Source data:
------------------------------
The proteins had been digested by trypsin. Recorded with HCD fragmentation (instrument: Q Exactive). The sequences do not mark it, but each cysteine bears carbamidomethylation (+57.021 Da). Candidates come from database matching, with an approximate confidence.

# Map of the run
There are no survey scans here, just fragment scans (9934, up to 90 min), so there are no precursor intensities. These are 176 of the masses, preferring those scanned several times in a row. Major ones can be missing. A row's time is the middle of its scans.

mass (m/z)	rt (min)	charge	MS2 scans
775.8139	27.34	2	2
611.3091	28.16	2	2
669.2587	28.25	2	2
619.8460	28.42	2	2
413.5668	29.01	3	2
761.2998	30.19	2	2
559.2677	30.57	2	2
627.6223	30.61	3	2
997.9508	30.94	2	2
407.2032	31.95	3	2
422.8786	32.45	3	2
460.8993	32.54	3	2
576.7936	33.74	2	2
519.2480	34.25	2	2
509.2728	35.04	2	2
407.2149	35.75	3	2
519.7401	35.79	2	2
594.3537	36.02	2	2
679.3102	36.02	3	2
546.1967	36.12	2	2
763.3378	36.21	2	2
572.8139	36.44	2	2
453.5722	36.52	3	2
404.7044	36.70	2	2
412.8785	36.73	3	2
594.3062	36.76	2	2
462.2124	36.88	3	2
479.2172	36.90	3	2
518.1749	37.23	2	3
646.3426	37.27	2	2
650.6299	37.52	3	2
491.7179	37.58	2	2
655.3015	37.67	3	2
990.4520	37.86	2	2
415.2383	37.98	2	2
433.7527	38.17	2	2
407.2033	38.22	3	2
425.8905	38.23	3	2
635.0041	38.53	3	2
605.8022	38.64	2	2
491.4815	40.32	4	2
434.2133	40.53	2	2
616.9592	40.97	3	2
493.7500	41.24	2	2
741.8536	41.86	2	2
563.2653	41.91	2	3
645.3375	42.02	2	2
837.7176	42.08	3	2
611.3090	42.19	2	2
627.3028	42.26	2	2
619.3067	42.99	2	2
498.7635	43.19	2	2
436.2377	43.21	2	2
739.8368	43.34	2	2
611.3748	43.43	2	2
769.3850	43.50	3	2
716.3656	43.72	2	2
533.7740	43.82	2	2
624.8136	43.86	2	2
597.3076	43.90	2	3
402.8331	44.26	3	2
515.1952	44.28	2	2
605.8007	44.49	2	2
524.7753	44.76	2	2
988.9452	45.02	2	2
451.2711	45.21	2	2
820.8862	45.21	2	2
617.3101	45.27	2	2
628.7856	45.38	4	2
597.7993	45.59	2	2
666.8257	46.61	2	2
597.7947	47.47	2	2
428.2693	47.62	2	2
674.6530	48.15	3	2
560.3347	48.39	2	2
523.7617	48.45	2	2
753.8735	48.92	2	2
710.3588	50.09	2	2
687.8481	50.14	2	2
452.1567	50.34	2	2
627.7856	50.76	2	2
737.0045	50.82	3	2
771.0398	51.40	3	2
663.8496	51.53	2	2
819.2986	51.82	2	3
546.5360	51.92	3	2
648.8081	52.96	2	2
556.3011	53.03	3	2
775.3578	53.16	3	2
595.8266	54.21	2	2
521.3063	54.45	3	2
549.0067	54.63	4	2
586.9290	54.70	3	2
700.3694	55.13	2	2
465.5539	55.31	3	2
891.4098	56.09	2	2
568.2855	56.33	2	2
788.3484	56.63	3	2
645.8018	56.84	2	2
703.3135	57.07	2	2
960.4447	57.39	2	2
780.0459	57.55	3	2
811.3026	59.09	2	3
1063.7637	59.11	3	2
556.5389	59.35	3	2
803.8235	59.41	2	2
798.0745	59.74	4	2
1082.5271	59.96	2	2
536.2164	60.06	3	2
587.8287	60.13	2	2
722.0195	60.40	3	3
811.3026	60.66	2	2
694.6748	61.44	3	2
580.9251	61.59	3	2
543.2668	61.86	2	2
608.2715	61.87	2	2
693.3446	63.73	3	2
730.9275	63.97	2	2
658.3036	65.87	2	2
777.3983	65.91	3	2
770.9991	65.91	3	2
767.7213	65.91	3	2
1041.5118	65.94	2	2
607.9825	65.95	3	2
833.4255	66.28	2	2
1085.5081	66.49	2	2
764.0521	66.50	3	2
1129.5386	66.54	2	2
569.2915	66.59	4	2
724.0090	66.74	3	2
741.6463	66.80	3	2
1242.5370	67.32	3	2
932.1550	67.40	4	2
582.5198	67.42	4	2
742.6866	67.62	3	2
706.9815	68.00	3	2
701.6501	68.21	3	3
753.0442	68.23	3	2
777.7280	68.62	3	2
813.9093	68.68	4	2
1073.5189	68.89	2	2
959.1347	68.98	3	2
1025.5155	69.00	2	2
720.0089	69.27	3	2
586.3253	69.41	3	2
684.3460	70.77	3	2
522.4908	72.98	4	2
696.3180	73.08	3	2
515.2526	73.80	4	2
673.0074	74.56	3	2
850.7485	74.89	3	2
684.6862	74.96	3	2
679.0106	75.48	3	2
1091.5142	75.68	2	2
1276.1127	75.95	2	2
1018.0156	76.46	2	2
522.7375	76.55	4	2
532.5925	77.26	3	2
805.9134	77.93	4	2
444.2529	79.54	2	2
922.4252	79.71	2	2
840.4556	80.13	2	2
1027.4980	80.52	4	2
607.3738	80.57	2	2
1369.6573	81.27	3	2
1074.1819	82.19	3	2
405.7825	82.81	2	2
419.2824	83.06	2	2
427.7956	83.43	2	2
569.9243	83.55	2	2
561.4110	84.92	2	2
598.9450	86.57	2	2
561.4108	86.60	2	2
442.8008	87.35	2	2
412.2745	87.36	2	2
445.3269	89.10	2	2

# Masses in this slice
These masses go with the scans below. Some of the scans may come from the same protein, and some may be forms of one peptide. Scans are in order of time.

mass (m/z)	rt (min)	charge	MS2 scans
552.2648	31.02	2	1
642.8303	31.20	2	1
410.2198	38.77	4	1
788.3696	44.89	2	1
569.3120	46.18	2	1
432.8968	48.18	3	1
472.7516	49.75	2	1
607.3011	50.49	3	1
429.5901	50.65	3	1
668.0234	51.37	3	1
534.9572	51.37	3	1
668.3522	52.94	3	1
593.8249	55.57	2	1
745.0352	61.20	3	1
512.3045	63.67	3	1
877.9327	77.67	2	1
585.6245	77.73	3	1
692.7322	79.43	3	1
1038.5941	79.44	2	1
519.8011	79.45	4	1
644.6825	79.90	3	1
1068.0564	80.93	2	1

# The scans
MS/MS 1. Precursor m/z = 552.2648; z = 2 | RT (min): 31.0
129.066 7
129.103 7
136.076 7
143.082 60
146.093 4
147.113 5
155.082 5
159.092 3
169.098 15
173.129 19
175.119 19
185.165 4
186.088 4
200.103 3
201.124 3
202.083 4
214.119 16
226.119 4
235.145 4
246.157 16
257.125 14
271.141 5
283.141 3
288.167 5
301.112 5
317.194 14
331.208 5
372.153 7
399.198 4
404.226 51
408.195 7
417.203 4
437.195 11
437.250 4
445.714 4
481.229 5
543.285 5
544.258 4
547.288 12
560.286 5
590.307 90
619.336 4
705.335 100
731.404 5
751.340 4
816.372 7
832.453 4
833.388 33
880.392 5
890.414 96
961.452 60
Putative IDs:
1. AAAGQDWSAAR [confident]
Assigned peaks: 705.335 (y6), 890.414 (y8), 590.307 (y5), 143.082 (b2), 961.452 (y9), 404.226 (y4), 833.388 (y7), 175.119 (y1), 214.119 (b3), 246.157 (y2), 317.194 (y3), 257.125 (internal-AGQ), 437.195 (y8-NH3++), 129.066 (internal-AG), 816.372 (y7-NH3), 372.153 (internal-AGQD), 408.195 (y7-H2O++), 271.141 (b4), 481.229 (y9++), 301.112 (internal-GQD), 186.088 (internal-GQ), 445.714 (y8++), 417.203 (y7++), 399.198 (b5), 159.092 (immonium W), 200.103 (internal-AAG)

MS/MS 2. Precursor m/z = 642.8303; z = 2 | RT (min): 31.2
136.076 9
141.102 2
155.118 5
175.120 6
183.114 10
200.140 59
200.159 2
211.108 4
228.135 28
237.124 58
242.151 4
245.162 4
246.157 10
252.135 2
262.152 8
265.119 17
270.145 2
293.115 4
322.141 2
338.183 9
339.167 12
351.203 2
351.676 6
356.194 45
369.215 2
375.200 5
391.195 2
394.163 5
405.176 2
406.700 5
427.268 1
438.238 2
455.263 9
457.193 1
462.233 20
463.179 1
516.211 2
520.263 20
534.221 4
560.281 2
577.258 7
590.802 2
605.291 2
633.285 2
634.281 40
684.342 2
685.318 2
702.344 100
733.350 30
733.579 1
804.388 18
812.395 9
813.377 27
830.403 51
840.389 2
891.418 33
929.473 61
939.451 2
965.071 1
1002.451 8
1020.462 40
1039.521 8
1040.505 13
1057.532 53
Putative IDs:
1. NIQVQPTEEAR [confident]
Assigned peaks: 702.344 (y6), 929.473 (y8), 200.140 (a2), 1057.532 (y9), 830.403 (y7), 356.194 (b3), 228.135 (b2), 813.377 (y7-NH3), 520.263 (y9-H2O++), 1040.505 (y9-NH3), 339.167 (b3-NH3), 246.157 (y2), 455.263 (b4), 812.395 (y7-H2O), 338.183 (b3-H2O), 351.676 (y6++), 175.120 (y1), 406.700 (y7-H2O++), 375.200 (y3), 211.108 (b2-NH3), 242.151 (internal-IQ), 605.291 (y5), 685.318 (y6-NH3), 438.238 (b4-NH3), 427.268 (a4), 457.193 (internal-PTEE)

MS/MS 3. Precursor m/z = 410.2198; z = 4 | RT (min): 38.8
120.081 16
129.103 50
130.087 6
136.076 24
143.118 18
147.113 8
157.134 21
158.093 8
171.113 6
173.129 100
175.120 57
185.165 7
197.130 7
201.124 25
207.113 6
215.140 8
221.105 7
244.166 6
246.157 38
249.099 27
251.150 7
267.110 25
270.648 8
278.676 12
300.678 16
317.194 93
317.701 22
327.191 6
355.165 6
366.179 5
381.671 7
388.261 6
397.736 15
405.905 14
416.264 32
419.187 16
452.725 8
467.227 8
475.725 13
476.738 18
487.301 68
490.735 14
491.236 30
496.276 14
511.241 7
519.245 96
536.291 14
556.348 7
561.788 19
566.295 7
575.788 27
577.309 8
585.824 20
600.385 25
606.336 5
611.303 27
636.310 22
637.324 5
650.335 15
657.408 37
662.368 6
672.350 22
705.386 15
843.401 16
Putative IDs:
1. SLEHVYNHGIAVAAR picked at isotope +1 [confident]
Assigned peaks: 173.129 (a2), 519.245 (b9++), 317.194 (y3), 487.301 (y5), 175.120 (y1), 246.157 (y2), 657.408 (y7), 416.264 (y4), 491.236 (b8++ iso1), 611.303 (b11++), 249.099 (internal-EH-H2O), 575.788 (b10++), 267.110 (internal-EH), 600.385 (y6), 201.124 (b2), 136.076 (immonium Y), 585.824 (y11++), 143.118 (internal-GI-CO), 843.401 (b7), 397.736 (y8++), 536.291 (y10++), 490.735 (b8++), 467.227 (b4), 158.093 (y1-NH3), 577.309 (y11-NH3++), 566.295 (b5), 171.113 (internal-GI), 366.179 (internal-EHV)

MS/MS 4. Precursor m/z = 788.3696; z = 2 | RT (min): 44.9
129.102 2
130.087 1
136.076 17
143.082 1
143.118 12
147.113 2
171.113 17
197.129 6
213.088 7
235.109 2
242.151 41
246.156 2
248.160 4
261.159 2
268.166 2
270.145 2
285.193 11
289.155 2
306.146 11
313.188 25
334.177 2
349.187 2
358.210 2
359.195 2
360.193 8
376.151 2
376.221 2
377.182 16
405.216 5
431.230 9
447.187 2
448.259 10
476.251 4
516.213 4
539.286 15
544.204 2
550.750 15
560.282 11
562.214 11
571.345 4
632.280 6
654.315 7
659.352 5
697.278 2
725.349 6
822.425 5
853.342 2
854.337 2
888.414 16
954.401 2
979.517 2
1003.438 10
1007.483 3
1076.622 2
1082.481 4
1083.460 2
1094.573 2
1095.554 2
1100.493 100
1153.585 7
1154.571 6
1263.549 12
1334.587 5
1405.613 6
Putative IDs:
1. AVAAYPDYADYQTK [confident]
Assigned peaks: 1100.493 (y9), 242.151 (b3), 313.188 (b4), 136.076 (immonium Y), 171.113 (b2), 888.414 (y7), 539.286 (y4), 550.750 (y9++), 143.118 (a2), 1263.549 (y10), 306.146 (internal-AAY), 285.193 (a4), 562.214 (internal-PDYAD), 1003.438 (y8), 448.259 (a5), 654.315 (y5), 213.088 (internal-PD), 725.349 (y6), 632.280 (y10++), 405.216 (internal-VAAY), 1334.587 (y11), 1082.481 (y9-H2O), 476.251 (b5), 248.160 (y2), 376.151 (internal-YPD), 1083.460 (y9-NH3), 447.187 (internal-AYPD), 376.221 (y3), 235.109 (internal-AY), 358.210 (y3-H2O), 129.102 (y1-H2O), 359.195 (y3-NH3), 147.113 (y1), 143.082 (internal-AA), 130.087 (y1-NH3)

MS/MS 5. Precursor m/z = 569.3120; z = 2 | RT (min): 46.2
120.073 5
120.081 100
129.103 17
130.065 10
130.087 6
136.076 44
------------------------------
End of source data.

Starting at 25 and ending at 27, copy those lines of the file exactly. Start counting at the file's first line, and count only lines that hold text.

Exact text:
763.3378	36.21	2	2
572.8139	36.44	2	2
453.5722	36.52	3	2